Photo of Ritchie Taylor, CFE

Ritchie founded and leads the firm’s franchise practice where for 20 years he has served as the primary franchise counsel to hundreds of franchisors, franchisees, and dealer networks in their franchise and business matters. He has decades of experience helping domestic and international franchisors design and grow their franchise systems with innovative, but compliant, franchise disclosure documents, franchise agreements, area development agreements, and master franchise agreements.  Ritchie’s clients benefit from his wealth of experience representing both sector leading franchisors as well as innovating emerging concepts.  He has substantial experience representing franchise systems operating in the hospitality, restaurant, retail, and home services industries.

As the leader of the largest franchise law practice in the Carolinas, Ritchie represents franchisor clients as their strategic advisor through all phases of growing and protecting their brand including franchise compliance, advertising fund administration, and state enforcement actions.

Ritchie guides franchise clients through mission-critical transactions including equity and debt transactions as well as mergers and acquisitions. He has served as the member of deal teams conducting merger, acquisition, and joint venture transactions in almost all 50 states and internationally, with aggregate transaction value exceeding $3 billion.  Private equity funds retain him to both advise them on franchise due diligence during a transaction and to represent their franchisor portfolio companies post-transaction.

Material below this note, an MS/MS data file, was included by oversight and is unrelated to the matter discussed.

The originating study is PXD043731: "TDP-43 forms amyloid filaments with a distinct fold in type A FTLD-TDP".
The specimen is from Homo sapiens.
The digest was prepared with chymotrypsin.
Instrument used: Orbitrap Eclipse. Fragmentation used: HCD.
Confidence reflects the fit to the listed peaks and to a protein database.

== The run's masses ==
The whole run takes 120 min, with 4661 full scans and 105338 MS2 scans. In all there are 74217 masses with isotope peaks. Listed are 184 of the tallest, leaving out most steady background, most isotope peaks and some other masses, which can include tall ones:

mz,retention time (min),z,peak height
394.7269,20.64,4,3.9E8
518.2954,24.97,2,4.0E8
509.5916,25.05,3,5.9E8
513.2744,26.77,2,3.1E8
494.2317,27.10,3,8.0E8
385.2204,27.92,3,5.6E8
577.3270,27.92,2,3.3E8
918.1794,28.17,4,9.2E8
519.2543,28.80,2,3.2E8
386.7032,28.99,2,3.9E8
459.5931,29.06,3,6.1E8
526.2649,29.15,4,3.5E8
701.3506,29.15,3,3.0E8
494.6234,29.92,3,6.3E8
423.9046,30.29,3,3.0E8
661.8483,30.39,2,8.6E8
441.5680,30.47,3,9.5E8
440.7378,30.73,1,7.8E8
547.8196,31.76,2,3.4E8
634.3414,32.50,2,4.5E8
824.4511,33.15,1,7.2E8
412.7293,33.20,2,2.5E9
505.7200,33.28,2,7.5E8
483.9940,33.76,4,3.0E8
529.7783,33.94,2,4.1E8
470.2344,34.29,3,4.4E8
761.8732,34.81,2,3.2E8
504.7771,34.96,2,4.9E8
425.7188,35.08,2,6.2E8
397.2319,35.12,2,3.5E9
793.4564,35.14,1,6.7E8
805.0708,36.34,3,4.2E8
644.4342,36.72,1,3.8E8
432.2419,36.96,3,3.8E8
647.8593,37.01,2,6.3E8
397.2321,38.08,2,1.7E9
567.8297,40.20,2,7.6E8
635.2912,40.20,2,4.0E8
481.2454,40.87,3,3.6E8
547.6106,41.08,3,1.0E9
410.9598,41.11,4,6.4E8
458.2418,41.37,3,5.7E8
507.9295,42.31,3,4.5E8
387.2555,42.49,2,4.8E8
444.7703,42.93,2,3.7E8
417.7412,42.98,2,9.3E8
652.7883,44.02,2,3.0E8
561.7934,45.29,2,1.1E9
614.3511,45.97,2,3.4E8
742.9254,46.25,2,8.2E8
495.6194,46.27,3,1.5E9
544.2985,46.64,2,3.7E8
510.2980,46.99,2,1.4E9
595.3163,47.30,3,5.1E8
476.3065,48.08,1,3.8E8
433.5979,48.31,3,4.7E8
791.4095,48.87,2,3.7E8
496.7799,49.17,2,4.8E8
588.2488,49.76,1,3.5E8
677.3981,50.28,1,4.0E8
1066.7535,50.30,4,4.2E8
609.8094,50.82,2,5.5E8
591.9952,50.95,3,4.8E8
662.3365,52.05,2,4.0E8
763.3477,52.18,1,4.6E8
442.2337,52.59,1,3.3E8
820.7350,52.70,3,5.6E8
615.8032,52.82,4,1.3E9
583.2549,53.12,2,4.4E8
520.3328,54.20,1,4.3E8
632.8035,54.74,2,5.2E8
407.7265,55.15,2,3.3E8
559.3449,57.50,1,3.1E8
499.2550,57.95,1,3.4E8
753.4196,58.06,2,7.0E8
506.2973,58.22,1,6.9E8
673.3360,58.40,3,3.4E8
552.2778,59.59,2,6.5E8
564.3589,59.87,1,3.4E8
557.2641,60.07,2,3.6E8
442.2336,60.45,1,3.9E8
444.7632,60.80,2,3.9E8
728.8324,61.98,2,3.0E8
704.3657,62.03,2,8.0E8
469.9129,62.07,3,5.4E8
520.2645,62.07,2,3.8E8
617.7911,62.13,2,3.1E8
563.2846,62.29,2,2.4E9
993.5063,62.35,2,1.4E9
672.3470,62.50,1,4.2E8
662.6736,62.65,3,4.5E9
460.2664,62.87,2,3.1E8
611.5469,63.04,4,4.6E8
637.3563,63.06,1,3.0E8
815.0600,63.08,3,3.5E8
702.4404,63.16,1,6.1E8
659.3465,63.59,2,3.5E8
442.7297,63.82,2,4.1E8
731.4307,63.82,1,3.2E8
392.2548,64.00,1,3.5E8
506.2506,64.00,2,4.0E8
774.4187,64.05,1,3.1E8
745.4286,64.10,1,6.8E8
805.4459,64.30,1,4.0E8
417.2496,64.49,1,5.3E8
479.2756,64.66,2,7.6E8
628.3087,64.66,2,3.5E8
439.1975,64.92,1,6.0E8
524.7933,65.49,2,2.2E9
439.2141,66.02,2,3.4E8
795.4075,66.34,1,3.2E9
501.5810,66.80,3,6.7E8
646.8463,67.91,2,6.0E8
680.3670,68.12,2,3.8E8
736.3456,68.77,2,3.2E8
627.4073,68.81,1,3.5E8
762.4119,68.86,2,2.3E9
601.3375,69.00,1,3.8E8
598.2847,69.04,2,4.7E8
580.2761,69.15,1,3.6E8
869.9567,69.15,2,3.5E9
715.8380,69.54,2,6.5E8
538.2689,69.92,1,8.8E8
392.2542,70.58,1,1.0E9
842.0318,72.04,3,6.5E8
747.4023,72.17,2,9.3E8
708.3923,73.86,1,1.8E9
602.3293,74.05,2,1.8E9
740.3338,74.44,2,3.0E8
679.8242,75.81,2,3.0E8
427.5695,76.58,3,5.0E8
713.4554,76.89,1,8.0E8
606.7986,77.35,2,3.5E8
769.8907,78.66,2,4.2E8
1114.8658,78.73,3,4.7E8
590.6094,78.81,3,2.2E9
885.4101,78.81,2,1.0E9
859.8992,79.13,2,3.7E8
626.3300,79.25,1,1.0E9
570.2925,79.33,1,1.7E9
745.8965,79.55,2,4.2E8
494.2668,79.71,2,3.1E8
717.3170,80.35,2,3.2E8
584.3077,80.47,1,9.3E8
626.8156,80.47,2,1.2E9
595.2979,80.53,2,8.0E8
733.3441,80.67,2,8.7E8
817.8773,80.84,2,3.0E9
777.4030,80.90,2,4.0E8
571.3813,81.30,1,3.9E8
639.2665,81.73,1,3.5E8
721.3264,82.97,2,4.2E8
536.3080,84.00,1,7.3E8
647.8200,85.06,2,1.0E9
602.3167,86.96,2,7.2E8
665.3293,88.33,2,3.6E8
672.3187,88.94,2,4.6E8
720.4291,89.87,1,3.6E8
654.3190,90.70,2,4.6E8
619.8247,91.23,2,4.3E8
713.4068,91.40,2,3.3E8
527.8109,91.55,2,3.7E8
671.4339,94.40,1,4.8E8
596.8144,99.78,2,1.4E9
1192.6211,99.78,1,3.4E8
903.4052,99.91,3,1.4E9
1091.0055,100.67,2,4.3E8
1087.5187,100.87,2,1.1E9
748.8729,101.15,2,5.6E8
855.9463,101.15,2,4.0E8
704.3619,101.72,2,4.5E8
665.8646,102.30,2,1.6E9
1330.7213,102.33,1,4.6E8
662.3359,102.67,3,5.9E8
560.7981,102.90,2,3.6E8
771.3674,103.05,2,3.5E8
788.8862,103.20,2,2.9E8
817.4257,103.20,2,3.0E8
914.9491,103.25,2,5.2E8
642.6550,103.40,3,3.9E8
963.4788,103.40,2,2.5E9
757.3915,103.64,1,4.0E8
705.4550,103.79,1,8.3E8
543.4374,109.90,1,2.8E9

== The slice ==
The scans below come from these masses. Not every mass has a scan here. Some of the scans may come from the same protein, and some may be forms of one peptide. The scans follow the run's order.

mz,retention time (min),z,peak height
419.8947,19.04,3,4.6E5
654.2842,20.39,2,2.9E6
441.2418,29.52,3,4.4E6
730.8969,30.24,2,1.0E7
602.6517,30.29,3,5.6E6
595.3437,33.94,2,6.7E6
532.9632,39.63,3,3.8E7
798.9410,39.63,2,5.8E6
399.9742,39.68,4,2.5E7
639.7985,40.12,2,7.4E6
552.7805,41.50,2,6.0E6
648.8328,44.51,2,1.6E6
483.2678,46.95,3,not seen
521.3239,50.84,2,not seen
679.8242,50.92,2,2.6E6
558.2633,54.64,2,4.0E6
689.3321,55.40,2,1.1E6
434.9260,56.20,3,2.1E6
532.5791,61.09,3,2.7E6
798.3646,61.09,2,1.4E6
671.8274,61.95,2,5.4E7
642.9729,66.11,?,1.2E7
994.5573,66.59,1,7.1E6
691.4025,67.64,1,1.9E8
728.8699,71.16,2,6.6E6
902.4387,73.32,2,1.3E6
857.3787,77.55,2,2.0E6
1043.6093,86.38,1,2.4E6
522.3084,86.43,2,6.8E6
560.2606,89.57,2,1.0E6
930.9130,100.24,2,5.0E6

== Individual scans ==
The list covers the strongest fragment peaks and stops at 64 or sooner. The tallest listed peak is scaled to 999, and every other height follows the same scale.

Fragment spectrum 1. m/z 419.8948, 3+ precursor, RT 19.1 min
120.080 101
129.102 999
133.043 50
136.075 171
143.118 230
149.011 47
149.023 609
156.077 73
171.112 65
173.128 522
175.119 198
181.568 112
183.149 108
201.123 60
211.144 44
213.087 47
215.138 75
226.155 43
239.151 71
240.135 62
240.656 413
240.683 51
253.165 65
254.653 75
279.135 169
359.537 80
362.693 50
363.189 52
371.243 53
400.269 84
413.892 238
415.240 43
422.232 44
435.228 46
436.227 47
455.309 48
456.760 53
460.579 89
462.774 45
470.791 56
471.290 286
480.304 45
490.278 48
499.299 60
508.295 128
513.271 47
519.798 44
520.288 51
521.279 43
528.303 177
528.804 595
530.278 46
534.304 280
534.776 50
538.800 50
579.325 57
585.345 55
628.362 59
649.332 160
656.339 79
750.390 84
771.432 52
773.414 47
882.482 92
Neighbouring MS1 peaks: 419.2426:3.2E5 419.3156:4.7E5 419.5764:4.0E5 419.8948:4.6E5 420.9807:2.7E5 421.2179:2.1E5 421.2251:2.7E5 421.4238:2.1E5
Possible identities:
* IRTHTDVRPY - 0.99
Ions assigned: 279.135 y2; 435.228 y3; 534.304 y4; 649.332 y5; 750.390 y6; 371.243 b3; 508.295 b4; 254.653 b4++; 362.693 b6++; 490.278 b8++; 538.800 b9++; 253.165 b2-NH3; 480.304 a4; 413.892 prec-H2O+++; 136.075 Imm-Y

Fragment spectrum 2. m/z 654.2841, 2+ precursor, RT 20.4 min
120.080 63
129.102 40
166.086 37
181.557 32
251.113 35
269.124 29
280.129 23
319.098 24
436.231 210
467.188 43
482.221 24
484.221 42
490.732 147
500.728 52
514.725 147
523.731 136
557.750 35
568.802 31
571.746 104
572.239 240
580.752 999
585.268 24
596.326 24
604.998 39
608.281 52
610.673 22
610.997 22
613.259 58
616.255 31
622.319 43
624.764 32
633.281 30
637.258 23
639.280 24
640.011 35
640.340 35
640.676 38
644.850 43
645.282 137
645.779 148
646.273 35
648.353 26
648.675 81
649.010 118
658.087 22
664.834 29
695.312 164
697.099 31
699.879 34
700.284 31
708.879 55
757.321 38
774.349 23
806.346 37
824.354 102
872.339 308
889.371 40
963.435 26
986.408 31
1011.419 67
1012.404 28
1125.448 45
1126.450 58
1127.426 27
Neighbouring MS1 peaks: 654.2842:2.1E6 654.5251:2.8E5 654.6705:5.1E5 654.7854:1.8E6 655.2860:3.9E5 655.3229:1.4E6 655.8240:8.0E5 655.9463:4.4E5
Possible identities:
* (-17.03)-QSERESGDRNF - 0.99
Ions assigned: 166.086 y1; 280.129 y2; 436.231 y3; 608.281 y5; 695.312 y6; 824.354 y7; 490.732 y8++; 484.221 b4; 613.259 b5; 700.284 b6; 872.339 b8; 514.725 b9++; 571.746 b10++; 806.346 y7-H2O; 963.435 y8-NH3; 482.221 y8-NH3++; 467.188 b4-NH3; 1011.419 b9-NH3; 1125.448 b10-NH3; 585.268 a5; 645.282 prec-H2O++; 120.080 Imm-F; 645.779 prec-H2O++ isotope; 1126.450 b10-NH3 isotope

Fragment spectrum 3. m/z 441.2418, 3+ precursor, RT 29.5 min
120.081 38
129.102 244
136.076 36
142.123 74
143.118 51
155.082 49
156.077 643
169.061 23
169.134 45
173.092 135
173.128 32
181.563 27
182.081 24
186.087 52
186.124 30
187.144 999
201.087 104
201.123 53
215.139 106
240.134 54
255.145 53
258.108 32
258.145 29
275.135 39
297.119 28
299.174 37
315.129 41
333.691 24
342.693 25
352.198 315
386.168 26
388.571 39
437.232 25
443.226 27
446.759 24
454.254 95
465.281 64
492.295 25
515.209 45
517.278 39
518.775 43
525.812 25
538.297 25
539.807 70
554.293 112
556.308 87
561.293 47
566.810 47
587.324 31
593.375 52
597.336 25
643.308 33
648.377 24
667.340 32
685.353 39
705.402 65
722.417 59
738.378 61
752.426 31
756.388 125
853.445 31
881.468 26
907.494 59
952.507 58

Ritchie is a recognized thought leader in franchising across the Carolinas and nationally. He supports franchising through his active involvement in the International Franchise Association (“IFA”) as a long-time member of the IFA Membership and Legal/Legislative Committees. Ritchie also serves on the IFA Supplier Forum’s Board of Directors and as a member of the IFA’s Emerging Franchisor Task Force. Additionally, he is the first North Carolina attorney to receive the Certified Franchise Executive (“CFE”) designation awarded by the Institute of Certified Franchise Executives (“ICFE”). For the last 6 years, Ritchie served on the ICFE’s Board of Governors, which develops the CFE curriculum as the premier training program for franchise executives.

He is a member of the North Carolina Bar Association Business Law Section Council and is the founding chair of the North Carolina Bar Association Committee on Franchising. For the last decade, Ritchie has been the course planner and taught continuing education programs on franchise law for other North Carolina attorneys.  Ritchie’s peers chose him as the first North Carolina attorney ever listed in both Super Lawyers and The Best Lawyers in America for his work in franchise law.